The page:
Coastal Wetland Distributions: Delineating Domains of Macroscale Drivers and Local Feedbacks
How do multiple stable states influence local and macroscale ecological patterns? Understanding how local feedbacks operate within heterogeneous coastal environments is essential to forecasting marsh persistence and loss in response to sea level rise, river impoundment, and other environmental changes. In coastal lagoons, feedbacks between open water, wind erosion, and stabilizing effects from wetland vegetation produce two states: open water with fringing marshes, and marsh-dominated basins. Unknown is whether, how, and at what scales these feedbacks affect distribution of marsh ecosystems in large, complex estuaries, where macroscale coastal and watershed characteristics control suspended sediment and wind energy. Using a multi-scale geospatial analysis spanning the Atlantic and Gulf coasts of the USA, we show that characteristics of estuaries (depth, shoreline complexity, land use, tidal range, latitude) and their watersheds (discharge) best predict wetland extent at broad spatial scales (~> 102 km2). Bimodal distribution of wetland extent occurs at finer scales (~ 100 to 102 km2) that correspond to the theoretical scale of wave erosion feedbacks. Local feedbacks are thus the mechanism that controls marsh dynamics, whereas coastal and watershed characteristics determine macroscale wetland distributions through their effects on these processes. In coastal marshes, and likely in other complex landscapes, the spatial extent of feedbacks shapes the scales at which local and macroscale processes control the distribution of alternative stable states. These findings help predict scales at which coastal wetlands will respond catastrophically or continuously to environmental change, and provide a basis for multi-scale strategies to protect and restore coastal wetland ecosystems.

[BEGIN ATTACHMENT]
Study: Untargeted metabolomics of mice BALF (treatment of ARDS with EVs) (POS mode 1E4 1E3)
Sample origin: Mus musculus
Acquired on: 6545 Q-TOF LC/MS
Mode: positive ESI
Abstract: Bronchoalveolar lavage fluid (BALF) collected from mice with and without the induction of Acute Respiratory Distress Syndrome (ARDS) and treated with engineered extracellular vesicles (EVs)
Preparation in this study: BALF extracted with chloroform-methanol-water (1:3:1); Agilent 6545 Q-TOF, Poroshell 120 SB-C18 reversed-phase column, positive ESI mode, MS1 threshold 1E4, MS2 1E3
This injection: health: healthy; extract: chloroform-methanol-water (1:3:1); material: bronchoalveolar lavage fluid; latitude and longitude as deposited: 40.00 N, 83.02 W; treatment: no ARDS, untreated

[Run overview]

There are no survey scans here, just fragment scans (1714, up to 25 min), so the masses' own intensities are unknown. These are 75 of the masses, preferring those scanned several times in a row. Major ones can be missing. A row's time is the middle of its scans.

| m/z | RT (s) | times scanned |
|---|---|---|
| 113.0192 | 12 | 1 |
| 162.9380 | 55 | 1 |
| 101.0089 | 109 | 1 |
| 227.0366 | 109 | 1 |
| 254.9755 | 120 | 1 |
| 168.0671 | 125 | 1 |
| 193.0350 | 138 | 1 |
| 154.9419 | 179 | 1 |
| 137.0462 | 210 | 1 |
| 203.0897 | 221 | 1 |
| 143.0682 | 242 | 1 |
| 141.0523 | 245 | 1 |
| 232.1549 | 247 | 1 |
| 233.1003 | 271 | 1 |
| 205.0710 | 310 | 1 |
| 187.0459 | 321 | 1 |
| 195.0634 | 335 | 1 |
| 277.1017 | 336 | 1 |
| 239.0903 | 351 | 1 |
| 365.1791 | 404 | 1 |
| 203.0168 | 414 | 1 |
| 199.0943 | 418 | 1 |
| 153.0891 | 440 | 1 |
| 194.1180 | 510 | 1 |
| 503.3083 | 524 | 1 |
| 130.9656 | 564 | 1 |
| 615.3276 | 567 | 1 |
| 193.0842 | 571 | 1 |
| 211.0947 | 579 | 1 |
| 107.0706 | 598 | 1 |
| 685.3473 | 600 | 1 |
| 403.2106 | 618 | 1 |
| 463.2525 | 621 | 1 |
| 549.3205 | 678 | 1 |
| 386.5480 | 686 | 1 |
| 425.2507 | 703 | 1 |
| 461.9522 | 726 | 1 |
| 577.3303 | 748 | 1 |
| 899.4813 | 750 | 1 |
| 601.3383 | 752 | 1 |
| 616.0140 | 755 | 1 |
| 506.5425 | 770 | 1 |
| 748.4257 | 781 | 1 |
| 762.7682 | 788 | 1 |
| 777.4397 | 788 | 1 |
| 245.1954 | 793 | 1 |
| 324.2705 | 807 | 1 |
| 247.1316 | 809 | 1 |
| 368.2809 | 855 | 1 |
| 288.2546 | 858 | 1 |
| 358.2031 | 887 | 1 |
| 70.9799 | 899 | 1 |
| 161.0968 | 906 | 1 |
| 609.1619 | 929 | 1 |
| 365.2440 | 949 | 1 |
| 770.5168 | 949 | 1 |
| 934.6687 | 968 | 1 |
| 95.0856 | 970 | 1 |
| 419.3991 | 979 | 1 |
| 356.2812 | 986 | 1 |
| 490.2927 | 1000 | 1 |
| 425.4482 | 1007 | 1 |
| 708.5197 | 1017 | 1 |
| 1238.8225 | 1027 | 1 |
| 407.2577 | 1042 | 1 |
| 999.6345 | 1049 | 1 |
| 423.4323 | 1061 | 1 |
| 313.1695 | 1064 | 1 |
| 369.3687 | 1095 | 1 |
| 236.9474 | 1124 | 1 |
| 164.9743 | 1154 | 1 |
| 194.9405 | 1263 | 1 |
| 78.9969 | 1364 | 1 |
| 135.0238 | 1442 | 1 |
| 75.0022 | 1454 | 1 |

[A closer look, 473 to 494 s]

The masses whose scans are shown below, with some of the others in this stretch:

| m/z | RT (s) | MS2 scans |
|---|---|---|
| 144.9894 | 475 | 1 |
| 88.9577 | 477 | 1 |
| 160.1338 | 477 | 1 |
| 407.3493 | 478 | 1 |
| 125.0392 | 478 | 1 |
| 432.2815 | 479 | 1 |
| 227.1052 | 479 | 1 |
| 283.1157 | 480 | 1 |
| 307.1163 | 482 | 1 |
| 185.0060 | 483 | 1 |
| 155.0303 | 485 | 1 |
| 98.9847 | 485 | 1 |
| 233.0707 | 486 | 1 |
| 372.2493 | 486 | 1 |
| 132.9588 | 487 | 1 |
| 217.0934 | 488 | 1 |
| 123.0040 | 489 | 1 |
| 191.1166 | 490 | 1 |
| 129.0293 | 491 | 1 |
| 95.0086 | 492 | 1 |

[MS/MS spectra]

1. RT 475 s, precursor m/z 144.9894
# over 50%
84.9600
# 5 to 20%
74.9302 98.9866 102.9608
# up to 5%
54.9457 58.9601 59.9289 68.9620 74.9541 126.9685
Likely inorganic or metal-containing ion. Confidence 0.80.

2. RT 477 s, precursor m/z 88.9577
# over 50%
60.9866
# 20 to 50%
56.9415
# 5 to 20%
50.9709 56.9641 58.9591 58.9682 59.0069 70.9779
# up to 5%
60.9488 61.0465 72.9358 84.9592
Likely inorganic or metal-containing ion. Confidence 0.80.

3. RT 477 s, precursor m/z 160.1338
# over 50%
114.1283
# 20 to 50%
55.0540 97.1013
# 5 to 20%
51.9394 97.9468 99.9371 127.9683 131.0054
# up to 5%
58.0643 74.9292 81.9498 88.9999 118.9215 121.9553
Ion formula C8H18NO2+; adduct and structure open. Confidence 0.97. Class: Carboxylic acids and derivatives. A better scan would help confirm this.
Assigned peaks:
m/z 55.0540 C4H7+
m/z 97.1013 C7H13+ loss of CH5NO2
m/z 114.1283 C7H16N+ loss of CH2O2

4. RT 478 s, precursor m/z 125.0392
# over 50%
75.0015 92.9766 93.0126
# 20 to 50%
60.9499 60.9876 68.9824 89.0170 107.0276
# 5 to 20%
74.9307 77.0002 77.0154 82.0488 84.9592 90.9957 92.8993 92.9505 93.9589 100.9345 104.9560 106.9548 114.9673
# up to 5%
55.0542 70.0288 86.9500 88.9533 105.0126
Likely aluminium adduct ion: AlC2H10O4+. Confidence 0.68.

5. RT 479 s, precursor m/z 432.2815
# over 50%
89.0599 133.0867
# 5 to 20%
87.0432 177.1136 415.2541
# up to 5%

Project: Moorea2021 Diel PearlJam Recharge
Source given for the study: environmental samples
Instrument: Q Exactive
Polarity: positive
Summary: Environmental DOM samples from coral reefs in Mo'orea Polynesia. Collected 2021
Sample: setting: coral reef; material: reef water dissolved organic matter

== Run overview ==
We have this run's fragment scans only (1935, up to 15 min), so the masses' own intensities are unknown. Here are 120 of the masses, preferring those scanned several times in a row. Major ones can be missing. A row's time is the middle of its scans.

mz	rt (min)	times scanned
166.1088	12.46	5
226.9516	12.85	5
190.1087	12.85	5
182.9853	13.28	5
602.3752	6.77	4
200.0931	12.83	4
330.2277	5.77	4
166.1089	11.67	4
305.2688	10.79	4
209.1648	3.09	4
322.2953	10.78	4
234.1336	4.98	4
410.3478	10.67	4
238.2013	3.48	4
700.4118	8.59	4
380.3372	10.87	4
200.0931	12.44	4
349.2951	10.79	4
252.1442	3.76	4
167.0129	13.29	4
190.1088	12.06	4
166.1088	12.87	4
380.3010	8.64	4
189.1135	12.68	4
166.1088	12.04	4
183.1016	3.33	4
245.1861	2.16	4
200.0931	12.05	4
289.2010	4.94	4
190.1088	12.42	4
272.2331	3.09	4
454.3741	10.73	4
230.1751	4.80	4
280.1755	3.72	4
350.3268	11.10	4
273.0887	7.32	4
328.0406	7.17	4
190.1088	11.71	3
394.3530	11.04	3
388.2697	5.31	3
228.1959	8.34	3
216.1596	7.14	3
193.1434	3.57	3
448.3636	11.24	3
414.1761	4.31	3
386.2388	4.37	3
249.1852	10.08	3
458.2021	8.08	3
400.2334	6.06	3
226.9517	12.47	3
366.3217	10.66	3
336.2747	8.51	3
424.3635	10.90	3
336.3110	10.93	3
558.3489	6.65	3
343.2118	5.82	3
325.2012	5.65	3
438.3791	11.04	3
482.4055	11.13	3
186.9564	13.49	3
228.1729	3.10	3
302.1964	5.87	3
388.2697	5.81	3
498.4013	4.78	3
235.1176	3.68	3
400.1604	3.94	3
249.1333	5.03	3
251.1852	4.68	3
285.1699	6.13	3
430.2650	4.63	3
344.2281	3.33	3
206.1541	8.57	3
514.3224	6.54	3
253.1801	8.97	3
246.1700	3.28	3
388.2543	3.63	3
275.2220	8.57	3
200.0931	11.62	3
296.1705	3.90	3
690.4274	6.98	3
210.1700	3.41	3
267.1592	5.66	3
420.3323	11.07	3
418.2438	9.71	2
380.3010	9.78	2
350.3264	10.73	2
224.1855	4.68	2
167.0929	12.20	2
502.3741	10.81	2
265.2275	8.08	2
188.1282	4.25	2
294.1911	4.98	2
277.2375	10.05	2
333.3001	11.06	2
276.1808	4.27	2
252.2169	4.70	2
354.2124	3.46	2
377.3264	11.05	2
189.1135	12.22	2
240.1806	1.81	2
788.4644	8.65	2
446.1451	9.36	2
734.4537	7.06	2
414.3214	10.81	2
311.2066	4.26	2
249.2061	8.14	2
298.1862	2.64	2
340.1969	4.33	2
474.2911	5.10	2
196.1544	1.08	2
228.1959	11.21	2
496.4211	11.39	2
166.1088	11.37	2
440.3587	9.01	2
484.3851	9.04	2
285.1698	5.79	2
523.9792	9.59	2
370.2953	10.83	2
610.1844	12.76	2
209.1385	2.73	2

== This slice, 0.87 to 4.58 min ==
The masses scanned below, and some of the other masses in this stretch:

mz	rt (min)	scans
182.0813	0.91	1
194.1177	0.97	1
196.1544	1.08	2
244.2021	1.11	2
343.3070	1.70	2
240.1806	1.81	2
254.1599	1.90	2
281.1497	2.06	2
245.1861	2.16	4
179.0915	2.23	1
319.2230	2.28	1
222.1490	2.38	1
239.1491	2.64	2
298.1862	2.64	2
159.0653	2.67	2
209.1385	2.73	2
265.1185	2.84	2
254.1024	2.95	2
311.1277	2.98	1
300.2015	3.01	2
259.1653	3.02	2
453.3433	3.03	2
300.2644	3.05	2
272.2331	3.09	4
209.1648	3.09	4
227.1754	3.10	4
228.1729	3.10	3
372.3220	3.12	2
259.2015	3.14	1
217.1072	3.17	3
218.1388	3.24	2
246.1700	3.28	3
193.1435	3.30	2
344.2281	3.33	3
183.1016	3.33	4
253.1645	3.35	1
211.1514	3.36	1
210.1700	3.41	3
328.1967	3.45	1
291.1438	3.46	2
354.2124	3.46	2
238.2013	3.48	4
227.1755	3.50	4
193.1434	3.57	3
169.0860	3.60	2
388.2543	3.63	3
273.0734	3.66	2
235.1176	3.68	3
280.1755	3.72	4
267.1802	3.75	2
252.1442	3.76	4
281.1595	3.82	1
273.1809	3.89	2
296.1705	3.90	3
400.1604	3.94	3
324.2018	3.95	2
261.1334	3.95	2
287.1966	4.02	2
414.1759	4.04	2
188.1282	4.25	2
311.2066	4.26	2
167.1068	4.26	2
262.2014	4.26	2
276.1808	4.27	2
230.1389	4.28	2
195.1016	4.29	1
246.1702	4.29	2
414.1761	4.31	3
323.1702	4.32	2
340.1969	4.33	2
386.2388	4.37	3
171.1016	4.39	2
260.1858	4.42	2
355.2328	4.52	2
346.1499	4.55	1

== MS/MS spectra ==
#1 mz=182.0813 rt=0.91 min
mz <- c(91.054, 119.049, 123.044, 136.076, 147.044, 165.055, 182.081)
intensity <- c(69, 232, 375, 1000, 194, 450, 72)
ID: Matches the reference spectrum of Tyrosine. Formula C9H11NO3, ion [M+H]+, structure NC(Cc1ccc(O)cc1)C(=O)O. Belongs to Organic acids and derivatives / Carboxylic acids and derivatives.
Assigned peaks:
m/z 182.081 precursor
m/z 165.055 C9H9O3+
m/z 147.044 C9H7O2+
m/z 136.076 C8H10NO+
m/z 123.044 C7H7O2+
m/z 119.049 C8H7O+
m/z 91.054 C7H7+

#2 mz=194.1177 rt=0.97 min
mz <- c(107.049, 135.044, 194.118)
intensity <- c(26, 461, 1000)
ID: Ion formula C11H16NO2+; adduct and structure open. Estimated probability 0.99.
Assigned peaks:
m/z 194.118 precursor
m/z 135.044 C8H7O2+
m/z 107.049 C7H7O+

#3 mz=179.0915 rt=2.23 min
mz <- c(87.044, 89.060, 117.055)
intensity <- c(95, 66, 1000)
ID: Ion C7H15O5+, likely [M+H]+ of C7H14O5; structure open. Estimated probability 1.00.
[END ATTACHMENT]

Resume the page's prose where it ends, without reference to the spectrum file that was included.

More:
Keywordswetland alternative stable states geomorphology coastal macroscale feedback heterogeneity marsh
The N.S.F. Geomorphology and Land-use Dynamics grant (# 1530233) and North Carolina Sea Grant (# R/MG-1504) supported this work financially. We thank A. B. Murray, M. Marani, M. Kirwan, X. Dong, M. Doyle, F. Yousefi and anonymous reviewers for discussion and review that improved this work.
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